The cardiac MR Imaging showed a first dominant intracavitary left ventricular solid mass of large size measuring 6 by 5cm in diameter, irregular with ill-defined borders, with sessile morphology. This Isointense in T1-wieghted SE sequence and Cine True FISP; and hyper intense mass in T2-weighted spin-echo sequences with and without fat suppression with subtle heterogeneous signal is adherent to the antero-lateral wall of myocardium in medial segment (Model of 17 segments of left ventricle by AHA) with direct invasion to the myocardium and the adjacent anterior and posterior papillary muscle confirmed on late enhancement images.
The dynamic perfusion sequence in four-chambers view and short axis and left ventricle long axis view showed global hypo perfusion mass with small area of high perfusion over the anterior papillary muscle involved by the tumor.

The T1 post contrast acquired early images showed homogeneous enhance of gadolinium. The late enhancement study shows a heterogeneous pattern of uptake of contrast, with hyper signal over adherent myocardium with direct invasion. The True FISP cine images demonstrated normal left ventricular systolic function and confirmed left ventricle in-flow and out-flow tract obstruction with mass prolapse over the mitral valve with involvement of anterior mitral valve leaflet, with mitral regurgitation.
A second intra cavitary tumor is detected in the postero-inferior wall of the left atrium, small regular and sessil mass with smooth margins, with similar signal in T1, T2 and T2 fat suppression images, Hypo perfused and homogeneous uptakes of gadolinium in early and late enhancement sequence images. Cine TrueFISP sequence reveals normal motility of the left atrial wall.

A third right ventricular intra myocardial infiltrating tumor is detected with transmural involvement of the atrium ventricular sulcus and the tricuspid annulus without compromise of the medial segment of the right coronary artery. This tumor is identified by hyper signal in T2 and T2 fat suppression images, irregular with ill-defined borders.


A surgical procedure was decided due to the extensive involvement of intracardiac structures by the different masses and progressive symptoms of left ventricular obstruction. Surgical resection of the larger tumors located in the left atrium and left ventricle was decided. The practice included a replacement of the mitral valve. During the surgical approach, another similar small size tumor is visualized on the anterior face of left ventricle parallel to the upstream anterior descending coronary artery. The patient evolves with a cardiogenic shock after surgical procedure. The transesophageal echocardiogram shows a worsened severe biventricular systolic function. So, an aortic counter pulsation balloon with inotropic support is indicated. Six hours after the surgery the patient evolves with fatal arrhythmia. The pathological study of the pieces consisted of firm tissue with color varying from white to grey. Based on histological and immuno histochemical stainings, it was concluded that the tumors were Leiomyosarcoma.


Primary cardiac malignancies (PCM) are a rare condition, actually there are a few cases reported [3]. From the few hundred cases of malignant heart tumors reported, most have been based on autopsy series. The prevalence of primary cardiac malignancies has been estimated at only 0.001% - 0.28% [4]. Inside this group Leiomyosarcoma is the less frequent cardiac tumor representing 0.0019%. The leiomyosarcoma arises from smooth muscle cells and is highly aggressive [5].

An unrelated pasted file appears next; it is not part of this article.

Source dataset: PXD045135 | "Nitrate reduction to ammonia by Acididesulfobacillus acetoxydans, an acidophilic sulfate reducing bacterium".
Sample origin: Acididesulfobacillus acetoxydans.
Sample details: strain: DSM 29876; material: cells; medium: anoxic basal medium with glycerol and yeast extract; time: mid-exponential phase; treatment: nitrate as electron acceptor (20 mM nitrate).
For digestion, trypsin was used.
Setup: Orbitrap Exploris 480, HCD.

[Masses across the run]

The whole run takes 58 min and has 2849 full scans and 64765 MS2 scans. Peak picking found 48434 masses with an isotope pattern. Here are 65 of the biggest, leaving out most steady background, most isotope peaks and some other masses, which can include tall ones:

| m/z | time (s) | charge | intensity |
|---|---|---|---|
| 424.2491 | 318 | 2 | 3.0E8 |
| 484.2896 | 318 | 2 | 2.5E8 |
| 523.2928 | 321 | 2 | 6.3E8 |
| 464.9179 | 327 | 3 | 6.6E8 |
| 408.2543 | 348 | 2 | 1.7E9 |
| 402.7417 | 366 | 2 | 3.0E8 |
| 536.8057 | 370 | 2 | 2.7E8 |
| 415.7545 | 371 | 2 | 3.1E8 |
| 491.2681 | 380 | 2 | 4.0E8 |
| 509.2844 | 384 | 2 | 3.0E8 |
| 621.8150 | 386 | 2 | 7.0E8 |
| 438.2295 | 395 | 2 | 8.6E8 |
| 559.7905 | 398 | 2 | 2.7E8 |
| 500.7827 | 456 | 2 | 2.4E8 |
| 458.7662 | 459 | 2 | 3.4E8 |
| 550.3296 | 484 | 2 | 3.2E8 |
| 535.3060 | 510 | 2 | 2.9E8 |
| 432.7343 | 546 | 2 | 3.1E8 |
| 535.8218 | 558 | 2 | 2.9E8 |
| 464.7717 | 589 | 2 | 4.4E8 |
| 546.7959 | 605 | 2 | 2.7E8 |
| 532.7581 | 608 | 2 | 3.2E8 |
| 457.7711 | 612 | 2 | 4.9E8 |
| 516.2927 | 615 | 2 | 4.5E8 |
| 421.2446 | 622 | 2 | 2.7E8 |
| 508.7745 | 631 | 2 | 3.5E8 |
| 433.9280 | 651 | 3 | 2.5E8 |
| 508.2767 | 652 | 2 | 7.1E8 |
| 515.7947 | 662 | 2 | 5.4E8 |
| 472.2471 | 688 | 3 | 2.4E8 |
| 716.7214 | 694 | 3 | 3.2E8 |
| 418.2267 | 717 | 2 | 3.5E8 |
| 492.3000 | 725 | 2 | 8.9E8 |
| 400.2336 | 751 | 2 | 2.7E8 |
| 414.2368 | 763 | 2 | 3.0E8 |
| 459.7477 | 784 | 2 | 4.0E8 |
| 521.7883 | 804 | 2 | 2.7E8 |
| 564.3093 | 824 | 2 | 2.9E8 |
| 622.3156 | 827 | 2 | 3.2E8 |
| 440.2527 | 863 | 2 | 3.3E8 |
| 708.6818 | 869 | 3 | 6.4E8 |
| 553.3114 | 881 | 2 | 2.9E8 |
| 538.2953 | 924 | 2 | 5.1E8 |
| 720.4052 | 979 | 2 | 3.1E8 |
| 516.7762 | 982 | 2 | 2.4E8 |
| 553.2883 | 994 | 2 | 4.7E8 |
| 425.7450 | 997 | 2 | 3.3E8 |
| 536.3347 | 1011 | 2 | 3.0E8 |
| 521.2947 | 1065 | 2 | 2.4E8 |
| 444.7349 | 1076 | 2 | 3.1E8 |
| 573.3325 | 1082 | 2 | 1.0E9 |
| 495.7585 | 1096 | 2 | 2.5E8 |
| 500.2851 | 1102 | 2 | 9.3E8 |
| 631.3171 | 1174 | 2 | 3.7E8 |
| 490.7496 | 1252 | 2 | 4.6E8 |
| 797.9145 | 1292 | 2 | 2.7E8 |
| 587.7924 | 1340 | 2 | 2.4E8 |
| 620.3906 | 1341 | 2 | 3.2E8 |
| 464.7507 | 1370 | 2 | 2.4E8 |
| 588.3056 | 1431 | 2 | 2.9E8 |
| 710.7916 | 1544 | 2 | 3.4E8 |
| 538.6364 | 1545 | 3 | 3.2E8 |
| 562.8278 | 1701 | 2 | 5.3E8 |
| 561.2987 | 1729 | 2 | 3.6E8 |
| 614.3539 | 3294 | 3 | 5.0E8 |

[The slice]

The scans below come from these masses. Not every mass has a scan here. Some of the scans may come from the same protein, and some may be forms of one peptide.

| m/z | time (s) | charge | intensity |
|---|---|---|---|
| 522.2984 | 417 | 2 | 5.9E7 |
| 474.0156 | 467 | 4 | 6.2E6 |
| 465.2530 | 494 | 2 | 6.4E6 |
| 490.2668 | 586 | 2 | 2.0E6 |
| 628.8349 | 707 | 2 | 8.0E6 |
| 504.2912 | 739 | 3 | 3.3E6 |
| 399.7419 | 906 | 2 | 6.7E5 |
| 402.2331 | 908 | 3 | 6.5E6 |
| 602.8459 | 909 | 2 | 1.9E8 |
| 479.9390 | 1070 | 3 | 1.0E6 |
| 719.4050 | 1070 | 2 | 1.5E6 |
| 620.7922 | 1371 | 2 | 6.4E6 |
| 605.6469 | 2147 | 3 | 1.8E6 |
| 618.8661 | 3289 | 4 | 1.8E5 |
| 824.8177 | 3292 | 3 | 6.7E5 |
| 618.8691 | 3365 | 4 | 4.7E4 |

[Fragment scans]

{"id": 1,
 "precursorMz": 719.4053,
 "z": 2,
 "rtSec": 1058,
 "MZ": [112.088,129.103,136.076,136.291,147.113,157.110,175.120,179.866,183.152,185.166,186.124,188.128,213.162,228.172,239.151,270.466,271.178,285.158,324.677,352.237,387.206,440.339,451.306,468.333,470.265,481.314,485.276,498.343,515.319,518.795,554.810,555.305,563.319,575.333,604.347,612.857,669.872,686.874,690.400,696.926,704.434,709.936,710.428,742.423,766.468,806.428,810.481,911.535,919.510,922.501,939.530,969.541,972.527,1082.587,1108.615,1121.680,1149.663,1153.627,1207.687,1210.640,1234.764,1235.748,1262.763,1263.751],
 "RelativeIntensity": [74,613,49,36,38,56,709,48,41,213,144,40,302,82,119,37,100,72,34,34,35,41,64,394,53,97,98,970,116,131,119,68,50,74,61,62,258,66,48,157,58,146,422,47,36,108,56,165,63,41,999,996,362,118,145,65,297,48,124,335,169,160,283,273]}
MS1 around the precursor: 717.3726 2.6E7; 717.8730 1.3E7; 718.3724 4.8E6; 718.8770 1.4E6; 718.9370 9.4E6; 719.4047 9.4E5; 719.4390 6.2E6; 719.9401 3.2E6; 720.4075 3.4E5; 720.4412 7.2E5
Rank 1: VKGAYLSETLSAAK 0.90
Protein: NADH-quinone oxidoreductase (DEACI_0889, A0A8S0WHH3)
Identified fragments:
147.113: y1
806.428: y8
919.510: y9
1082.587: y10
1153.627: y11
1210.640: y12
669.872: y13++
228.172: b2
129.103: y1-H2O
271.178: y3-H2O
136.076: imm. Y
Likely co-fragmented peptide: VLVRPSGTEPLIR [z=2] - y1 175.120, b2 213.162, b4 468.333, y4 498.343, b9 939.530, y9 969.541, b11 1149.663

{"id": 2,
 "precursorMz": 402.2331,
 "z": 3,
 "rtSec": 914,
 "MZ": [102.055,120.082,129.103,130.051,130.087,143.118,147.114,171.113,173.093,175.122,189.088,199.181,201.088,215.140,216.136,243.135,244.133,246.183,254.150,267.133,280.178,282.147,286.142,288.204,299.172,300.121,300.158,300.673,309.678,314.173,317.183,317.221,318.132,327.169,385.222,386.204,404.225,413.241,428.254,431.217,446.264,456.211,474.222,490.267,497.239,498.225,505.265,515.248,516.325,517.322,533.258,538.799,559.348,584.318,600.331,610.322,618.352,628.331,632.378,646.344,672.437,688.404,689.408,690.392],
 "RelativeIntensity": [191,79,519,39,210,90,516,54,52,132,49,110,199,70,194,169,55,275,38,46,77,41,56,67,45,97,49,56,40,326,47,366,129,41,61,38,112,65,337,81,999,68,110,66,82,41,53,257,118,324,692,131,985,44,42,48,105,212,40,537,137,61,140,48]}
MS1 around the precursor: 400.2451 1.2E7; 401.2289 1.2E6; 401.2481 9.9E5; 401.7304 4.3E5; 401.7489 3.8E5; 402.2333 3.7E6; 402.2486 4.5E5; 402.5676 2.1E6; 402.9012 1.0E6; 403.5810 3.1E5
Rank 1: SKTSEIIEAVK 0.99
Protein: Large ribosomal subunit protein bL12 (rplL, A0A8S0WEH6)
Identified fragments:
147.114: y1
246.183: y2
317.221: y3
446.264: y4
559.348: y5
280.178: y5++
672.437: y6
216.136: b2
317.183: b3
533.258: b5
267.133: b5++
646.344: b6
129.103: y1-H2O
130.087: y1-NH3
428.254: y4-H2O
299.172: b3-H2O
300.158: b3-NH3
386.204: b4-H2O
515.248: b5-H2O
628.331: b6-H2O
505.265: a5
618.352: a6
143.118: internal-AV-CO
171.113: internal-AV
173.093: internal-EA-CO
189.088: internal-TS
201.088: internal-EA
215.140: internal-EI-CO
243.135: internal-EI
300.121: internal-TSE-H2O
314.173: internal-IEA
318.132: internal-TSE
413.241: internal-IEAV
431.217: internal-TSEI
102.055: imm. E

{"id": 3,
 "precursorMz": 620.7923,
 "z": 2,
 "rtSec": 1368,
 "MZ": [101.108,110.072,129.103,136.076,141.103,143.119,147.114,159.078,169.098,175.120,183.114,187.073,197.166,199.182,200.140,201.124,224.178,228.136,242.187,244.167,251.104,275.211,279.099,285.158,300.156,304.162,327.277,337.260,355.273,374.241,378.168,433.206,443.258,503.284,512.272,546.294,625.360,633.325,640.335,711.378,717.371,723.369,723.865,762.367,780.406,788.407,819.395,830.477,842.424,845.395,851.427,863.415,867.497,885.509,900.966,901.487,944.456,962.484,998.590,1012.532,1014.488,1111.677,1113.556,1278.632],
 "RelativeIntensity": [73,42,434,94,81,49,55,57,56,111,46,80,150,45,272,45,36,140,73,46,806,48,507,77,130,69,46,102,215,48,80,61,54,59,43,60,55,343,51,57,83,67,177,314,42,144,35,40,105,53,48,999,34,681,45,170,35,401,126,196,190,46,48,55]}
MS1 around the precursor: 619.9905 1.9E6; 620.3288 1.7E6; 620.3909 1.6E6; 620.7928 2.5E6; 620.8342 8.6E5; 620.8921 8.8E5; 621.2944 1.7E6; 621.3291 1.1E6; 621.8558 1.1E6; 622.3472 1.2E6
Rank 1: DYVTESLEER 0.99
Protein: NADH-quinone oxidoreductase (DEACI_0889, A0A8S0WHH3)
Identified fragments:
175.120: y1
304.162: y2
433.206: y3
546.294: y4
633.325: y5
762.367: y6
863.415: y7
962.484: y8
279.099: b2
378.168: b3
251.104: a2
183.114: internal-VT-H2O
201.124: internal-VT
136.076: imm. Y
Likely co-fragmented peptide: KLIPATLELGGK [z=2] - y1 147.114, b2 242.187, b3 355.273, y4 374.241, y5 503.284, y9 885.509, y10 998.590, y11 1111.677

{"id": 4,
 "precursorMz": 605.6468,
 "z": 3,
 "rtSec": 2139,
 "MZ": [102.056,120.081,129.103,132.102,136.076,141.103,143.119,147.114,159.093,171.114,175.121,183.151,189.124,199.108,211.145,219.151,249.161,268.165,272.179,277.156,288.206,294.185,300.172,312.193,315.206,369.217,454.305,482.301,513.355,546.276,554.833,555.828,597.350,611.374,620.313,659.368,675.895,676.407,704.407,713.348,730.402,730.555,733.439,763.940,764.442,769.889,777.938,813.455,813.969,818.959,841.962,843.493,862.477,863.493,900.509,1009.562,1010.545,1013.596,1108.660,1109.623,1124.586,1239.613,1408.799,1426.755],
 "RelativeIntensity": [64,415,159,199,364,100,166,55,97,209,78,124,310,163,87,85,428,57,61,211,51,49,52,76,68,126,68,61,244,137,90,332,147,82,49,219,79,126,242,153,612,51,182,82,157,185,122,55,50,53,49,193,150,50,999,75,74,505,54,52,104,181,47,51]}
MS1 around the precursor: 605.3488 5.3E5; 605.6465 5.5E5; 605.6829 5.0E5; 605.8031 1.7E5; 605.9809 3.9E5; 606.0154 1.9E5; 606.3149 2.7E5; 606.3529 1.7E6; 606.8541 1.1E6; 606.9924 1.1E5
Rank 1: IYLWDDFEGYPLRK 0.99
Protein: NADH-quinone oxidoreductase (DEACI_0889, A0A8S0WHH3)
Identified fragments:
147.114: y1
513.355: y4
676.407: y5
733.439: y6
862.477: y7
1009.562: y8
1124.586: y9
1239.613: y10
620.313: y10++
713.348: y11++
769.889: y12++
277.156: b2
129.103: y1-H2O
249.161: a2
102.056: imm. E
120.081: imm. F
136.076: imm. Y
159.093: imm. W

Among malignant primary cardiac tumors, the most reported are those histo pathologically considered as undifferentiated, followed by angiosarcomas [6]. Being the leiomyosarcomas the rarest of all cases [4]. Due to delayed presentation of patients at examination there is frequently a systemic spread at the time of diagnosis. As a result management of this condition is difficult and controversial [7]. Among the malignant primary tumors this case affected patients typically between the third and 4th decade of life which is slightly younger than the average age at presentation for other cardiac pathologies [8]. Patients usually experience symptoms when the tumor has already advanced severely and are secondary to obliteration of the cardiac chambers and major vessels [8] (Figure 4 & 5).

Figure 4: Piece of intracavitary left ventricle.
Figure 5: Piece of intracavitary left atrium.

Transthoracic echocardiography is the most readily available noninvasive imaging technique and thus remains the first-line diagnostic test when a cardiac tumor is suspected. Echocardiography demonstrates characteristic anatomic location, morphology, and functional impact [9]. Transesophageal echocardiography can offer additional imaging planes for further assessment of a lesion, but this is an invasive test [10]. Magnetic resonance (MR) imaging features of common cardiac masses is therefore important for establishing an accurate diagnosis and for guiding staging, prognosis, and appropriate therapy in confirmed tumors [10]. Cardiac MR imaging provides advanced tissue characterization and have been shown to accurately differentiate between benign and malignant tumors, and differentiate malignancies within them [11-13].

Although various combinations of treatments including surgery and resection, tumor surveillance program and postoperatively tumor dissemination control, have been advocated in leiomyosarcomas the prognosis has a very low rate. The survival rate is approximately unanimous throughout the cases studied and communicated, about 12 months of life [14]. Concerning chemotherapy, the efficacy is still unknown [15,16]. The optimum treatment of Leiomyosarcoma is not known.


From the several reports in literature, patients subjected to radical surgery, treatment including heart transplantation, complete removal of the tumor and monitored with drug therapies have 24 months estimated survival [16]. In our patient, symptoms progress in left ventricular obstruction raises the question of whether surgery should be accelerated or not. The therapeutic dilemma in our patient is the vital potential risk involved in myocardial tumor resection with direct invasion and contractile result in functional impairment that can result from this surgical maneuver.